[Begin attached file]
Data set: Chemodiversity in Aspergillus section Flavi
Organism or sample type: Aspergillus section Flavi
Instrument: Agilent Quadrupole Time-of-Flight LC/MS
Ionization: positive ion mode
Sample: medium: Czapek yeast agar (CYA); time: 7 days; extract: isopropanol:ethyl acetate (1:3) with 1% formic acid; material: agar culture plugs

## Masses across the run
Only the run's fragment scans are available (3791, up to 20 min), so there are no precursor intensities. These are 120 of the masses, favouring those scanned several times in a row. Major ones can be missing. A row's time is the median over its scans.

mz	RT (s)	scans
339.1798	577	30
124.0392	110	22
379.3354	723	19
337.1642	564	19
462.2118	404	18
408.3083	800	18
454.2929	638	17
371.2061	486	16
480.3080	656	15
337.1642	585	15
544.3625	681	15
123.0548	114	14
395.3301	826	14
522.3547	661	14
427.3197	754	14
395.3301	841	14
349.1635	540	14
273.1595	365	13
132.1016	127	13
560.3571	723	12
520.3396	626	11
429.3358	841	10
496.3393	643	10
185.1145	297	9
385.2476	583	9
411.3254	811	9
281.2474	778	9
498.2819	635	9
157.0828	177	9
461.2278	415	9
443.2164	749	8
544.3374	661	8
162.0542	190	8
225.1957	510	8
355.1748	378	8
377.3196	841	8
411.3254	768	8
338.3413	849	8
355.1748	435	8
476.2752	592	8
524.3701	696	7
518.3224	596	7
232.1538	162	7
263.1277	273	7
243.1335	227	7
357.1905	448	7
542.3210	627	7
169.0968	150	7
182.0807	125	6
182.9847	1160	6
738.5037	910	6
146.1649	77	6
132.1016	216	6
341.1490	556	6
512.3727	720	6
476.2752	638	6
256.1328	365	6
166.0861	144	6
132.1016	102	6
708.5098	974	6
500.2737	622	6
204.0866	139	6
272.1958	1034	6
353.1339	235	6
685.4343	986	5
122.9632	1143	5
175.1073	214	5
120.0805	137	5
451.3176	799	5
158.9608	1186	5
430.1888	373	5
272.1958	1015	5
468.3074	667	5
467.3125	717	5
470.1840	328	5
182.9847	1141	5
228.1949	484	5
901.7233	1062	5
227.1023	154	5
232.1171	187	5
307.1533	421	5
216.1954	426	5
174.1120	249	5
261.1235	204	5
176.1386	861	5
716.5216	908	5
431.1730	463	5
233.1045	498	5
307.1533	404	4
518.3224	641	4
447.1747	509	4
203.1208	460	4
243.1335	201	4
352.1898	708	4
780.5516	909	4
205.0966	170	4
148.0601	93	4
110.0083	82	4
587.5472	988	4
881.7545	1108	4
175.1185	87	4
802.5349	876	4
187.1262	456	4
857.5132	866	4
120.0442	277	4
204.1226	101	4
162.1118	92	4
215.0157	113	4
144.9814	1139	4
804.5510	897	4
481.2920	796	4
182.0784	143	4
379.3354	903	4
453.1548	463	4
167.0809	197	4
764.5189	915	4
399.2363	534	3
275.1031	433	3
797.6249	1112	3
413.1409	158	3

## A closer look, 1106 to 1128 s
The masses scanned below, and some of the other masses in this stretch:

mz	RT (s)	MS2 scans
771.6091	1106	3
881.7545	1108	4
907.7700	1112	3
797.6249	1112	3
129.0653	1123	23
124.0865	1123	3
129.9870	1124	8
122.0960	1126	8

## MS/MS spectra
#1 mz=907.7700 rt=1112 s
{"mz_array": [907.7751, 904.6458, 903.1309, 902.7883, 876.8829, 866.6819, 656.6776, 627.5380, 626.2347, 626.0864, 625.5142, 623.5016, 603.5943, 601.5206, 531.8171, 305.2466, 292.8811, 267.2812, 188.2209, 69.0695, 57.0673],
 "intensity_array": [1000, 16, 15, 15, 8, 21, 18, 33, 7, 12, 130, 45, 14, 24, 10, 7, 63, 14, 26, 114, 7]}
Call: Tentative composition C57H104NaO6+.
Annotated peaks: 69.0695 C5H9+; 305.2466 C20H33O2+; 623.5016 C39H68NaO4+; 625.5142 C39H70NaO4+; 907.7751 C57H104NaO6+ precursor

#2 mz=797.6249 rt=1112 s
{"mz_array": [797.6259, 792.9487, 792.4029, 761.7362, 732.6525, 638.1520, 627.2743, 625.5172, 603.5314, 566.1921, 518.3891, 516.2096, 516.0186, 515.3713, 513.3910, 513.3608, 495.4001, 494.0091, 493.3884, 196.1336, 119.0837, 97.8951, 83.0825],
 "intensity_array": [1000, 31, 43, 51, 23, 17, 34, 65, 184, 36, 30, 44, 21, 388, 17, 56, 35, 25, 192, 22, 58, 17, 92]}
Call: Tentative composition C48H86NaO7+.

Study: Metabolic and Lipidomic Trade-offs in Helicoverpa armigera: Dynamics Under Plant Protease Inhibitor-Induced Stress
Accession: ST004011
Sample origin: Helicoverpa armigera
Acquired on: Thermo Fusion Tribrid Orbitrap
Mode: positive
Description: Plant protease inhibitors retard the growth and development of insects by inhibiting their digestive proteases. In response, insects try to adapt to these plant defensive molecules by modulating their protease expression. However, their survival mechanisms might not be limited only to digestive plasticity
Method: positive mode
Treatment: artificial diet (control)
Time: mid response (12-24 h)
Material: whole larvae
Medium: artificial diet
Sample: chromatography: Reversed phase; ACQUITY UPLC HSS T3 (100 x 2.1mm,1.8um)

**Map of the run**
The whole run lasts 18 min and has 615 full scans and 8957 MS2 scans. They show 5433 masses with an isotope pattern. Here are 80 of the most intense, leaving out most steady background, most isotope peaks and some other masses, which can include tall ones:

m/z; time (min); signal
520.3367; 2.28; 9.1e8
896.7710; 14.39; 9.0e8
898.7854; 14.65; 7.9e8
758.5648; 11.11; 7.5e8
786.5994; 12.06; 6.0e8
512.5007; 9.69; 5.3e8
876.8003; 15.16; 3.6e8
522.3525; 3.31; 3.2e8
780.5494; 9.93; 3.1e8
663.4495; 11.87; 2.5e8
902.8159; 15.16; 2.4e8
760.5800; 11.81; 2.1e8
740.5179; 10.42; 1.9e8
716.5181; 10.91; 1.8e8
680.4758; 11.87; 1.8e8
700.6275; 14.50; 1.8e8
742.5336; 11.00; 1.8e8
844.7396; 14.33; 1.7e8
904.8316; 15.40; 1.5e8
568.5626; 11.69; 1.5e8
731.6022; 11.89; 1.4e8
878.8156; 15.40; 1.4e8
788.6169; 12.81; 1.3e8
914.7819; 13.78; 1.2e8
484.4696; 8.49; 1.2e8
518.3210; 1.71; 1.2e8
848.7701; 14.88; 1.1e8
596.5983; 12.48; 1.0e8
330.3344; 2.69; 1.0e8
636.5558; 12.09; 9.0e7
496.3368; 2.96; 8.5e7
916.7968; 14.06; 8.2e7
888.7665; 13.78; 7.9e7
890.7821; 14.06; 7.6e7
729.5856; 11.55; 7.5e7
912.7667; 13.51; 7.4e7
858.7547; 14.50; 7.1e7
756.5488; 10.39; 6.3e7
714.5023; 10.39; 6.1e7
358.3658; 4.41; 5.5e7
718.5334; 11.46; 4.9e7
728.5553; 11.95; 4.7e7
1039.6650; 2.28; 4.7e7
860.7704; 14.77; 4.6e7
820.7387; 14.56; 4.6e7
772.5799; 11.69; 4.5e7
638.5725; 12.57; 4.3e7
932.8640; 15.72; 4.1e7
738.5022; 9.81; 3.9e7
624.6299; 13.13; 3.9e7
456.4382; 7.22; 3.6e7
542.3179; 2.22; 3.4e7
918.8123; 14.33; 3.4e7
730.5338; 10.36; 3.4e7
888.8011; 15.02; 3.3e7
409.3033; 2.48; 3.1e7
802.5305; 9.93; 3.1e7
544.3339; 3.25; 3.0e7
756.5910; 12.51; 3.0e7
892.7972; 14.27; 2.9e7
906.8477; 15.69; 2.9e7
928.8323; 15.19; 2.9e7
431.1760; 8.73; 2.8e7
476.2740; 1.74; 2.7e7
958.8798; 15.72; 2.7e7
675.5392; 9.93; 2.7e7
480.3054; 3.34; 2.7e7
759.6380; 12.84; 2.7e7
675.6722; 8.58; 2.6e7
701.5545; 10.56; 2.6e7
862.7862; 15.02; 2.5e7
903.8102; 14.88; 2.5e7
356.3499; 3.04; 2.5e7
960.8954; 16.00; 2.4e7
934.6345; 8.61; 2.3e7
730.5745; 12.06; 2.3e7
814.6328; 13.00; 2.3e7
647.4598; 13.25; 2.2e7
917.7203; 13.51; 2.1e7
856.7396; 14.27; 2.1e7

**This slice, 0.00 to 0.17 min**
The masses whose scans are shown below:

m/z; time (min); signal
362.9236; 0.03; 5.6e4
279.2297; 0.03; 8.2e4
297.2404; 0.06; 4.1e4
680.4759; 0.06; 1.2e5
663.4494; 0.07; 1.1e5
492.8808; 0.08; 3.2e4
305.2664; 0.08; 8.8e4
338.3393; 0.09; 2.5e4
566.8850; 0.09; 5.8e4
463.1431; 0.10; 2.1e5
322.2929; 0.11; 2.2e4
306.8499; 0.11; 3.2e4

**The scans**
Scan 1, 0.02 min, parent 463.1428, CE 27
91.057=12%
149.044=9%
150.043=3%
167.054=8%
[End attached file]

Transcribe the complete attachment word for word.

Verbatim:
Data set: Chemodiversity in Aspergillus section Flavi
Organism or sample type: Aspergillus section Flavi
Instrument: Agilent Quadrupole Time-of-Flight LC/MS
Ionization: positive ion mode
Sample: medium: Czapek yeast agar (CYA); time: 7 days; extract: isopropanol:ethyl acetate (1:3) with 1% formic acid; material: agar culture plugs

## Masses across the run
Only the run's fragment scans are available (3791, up to 20 min), so there are no precursor intensities. These are 120 of the masses, favouring those scanned several times in a row. Major ones can be missing. A row's time is the median over its scans.

mz	RT (s)	scans
339.1798	577	30
124.0392	110	22
379.3354	723	19
337.1642	564	19
462.2118	404	18
408.3083	800	18
454.2929	638	17
371.2061	486	16
480.3080	656	15
337.1642	585	15
544.3625	681	15
123.0548	114	14
395.3301	826	14
522.3547	661	14
427.3197	754	14
395.3301	841	14
349.1635	540	14
273.1595	365	13
132.1016	127	13
560.3571	723	12
520.3396	626	11
429.3358	841	10
496.3393	643	10
185.1145	297	9
385.2476	583	9
411.3254	811	9
281.2474	778	9
498.2819	635	9
157.0828	177	9
461.2278	415	9
443.2164	749	8
544.3374	661	8
162.0542	190	8
225.1957	510	8
355.1748	378	8
377.3196	841	8
411.3254	768	8
338.3413	849	8
355.1748	435	8
476.2752	592	8
524.3701	696	7
518.3224	596	7
232.1538	162	7
263.1277	273	7
243.1335	227	7
357.1905	448	7
542.3210	627	7
169.0968	150	7
182.0807	125	6
182.9847	1160	6
738.5037	910	6
146.1649	77	6
132.1016	216	6
341.1490	556	6
512.3727	720	6
476.2752	638	6
256.1328	365	6
166.0861	144	6
132.1016	102	6
708.5098	974	6
500.2737	622	6
204.0866	139	6
272.1958	1034	6
353.1339	235	6
685.4343	986	5
122.9632	1143	5
175.1073	214	5
120.0805	137	5
451.3176	799	5
158.9608	1186	5
430.1888	373	5
272.1958	1015	5
468.3074	667	5
467.3125	717	5
470.1840	328	5
182.9847	1141	5
228.1949	484	5
901.7233	1062	5
227.1023	154	5
232.1171	187	5
307.1533	421	5
216.1954	426	5
174.1120	249	5
261.1235	204	5
176.1386	861	5
716.5216	908	5
431.1730	463	5
233.1045	498	5
307.1533	404	4
518.3224	641	4
447.1747	509	4
203.1208	460	4
243.1335	201	4
352.1898	708	4
780.5516	909	4
205.0966	170	4
148.0601	93	4
110.0083	82	4
587.5472	988	4
881.7545	1108	4
175.1185	87	4
802.5349	876	4
187.1262	456	4
857.5132	866	4
120.0442	277	4
204.1226	101	4
162.1118	92	4
215.0157	113	4
144.9814	1139	4
804.5510	897	4
481.2920	796	4
182.0784	143	4
379.3354	903	4
453.1548	463	4
167.0809	197	4
764.5189	915	4
399.2363	534	3
275.1031	433	3
797.6249	1112	3
413.1409	158	3

## A closer look, 1106 to 1128 s
The masses scanned below, and some of the other masses in this stretch:

mz	RT (s)	MS2 scans
771.6091	1106	3
881.7545	1108	4
907.7700	1112	3
797.6249	1112	3
129.0653	1123	23
124.0865	1123	3
129.9870	1124	8
122.0960	1126	8

## MS/MS spectra
#1 mz=907.7700 rt=1112 s
{"mz_array": [907.7751, 904.6458, 903.1309, 902.7883, 876.8829, 866.6819, 656.6776, 627.5380, 626.2347, 626.0864, 625.5142, 623.5016, 603.5943, 601.5206, 531.8171, 305.2466, 292.8811, 267.2812, 188.2209, 69.0695, 57.0673],
 "intensity_array": [1000, 16, 15, 15, 8, 21, 18, 33, 7, 12, 130, 45, 14, 24, 10, 7, 63, 14, 26, 114, 7]}
Call: Tentative composition C57H104NaO6+.
Annotated peaks: 69.0695 C5H9+; 305.2466 C20H33O2+; 623.5016 C39H68NaO4+; 625.5142 C39H70NaO4+; 907.7751 C57H104NaO6+ precursor

#2 mz=797.6249 rt=1112 s
{"mz_array": [797.6259, 792.9487, 792.4029, 761.7362, 732.6525, 638.1520, 627.2743, 625.5172, 603.5314, 566.1921, 518.3891, 516.2096, 516.0186, 515.3713, 513.3910, 513.3608, 495.4001, 494.0091, 493.3884, 196.1336, 119.0837, 97.8951, 83.0825],
 "intensity_array": [1000, 31, 43, 51, 23, 17, 34, 65, 184, 36, 30, 44, 21, 388, 17, 56, 35, 25, 192, 22, 58, 17, 92]}
Call: Tentative composition C48H86NaO7+.

Study: Metabolic and Lipidomic Trade-offs in Helicoverpa armigera: Dynamics Under Plant Protease Inhibitor-Induced Stress
Accession: ST004011
Sample origin: Helicoverpa armigera
Acquired on: Thermo Fusion Tribrid Orbitrap
Mode: positive
Description: Plant protease inhibitors retard the growth and development of insects by inhibiting their digestive proteases. In response, insects try to adapt to these plant defensive molecules by modulating their protease expression. However, their survival mechanisms might not be limited only to digestive plasticity
Method: positive mode
Treatment: artificial diet (control)
Time: mid response (12-24 h)
Material: whole larvae
Medium: artificial diet
Sample: chromatography: Reversed phase; ACQUITY UPLC HSS T3 (100 x 2.1mm,1.8um)

**Map of the run**
The whole run lasts 18 min and has 615 full scans and 8957 MS2 scans. They show 5433 masses with an isotope pattern. Here are 80 of the most intense, leaving out most steady background, most isotope peaks and some other masses, which can include tall ones:

m/z; time (min); signal
520.3367; 2.28; 9.1e8
896.7710; 14.39; 9.0e8
898.7854; 14.65; 7.9e8
758.5648; 11.11; 7.5e8
786.5994; 12.06; 6.0e8
512.5007; 9.69; 5.3e8
876.8003; 15.16; 3.6e8
522.3525; 3.31; 3.2e8
780.5494; 9.93; 3.1e8
663.4495; 11.87; 2.5e8
902.8159; 15.16; 2.4e8
760.5800; 11.81; 2.1e8
740.5179; 10.42; 1.9e8
716.5181; 10.91; 1.8e8
680.4758; 11.87; 1.8e8
700.6275; 14.50; 1.8e8
742.5336; 11.00; 1.8e8
844.7396; 14.33; 1.7e8
904.8316; 15.40; 1.5e8
568.5626; 11.69; 1.5e8
731.6022; 11.89; 1.4e8
878.8156; 15.40; 1.4e8
788.6169; 12.81; 1.3e8
914.7819; 13.78; 1.2e8
484.4696; 8.49; 1.2e8
518.3210; 1.71; 1.2e8
848.7701; 14.88; 1.1e8
596.5983; 12.48; 1.0e8
330.3344; 2.69; 1.0e8
636.5558; 12.09; 9.0e7
496.3368; 2.96; 8.5e7
916.7968; 14.06; 8.2e7
888.7665; 13.78; 7.9e7
890.7821; 14.06; 7.6e7
729.5856; 11.55; 7.5e7
912.7667; 13.51; 7.4e7
858.7547; 14.50; 7.1e7
756.5488; 10.39; 6.3e7
714.5023; 10.39; 6.1e7
358.3658; 4.41; 5.5e7
718.5334; 11.46; 4.9e7
728.5553; 11.95; 4.7e7
1039.6650; 2.28; 4.7e7
860.7704; 14.77; 4.6e7
820.7387; 14.56; 4.6e7
772.5799; 11.69; 4.5e7
638.5725; 12.57; 4.3e7
932.8640; 15.72; 4.1e7
738.5022; 9.81; 3.9e7
624.6299; 13.13; 3.9e7
456.4382; 7.22; 3.6e7
542.3179; 2.22; 3.4e7
918.8123; 14.33; 3.4e7
730.5338; 10.36; 3.4e7
888.8011; 15.02; 3.3e7
409.3033; 2.48; 3.1e7
802.5305; 9.93; 3.1e7
544.3339; 3.25; 3.0e7
756.5910; 12.51; 3.0e7
892.7972; 14.27; 2.9e7
906.8477; 15.69; 2.9e7
928.8323; 15.19; 2.9e7
431.1760; 8.73; 2.8e7
476.2740; 1.74; 2.7e7
958.8798; 15.72; 2.7e7
675.5392; 9.93; 2.7e7
480.3054; 3.34; 2.7e7
759.6380; 12.84; 2.7e7
675.6722; 8.58; 2.6e7
701.5545; 10.56; 2.6e7
862.7862; 15.02; 2.5e7
903.8102; 14.88; 2.5e7
356.3499; 3.04; 2.5e7
960.8954; 16.00; 2.4e7
934.6345; 8.61; 2.3e7
730.5745; 12.06; 2.3e7
814.6328; 13.00; 2.3e7
647.4598; 13.25; 2.2e7
917.7203; 13.51; 2.1e7
856.7396; 14.27; 2.1e7

**This slice, 0.00 to 0.17 min**
The masses whose scans are shown below:

m/z; time (min); signal
362.9236; 0.03; 5.6e4
279.2297; 0.03; 8.2e4
297.2404; 0.06; 4.1e4
680.4759; 0.06; 1.2e5
663.4494; 0.07; 1.1e5
492.8808; 0.08; 3.2e4
305.2664; 0.08; 8.8e4
338.3393; 0.09; 2.5e4
566.8850; 0.09; 5.8e4
463.1431; 0.10; 2.1e5
322.2929; 0.11; 2.2e4
306.8499; 0.11; 3.2e4

**The scans**
Scan 1, 0.02 min, parent 463.1428, CE 27
91.057=12%
149.044=9%
150.043=3%
167.054=8%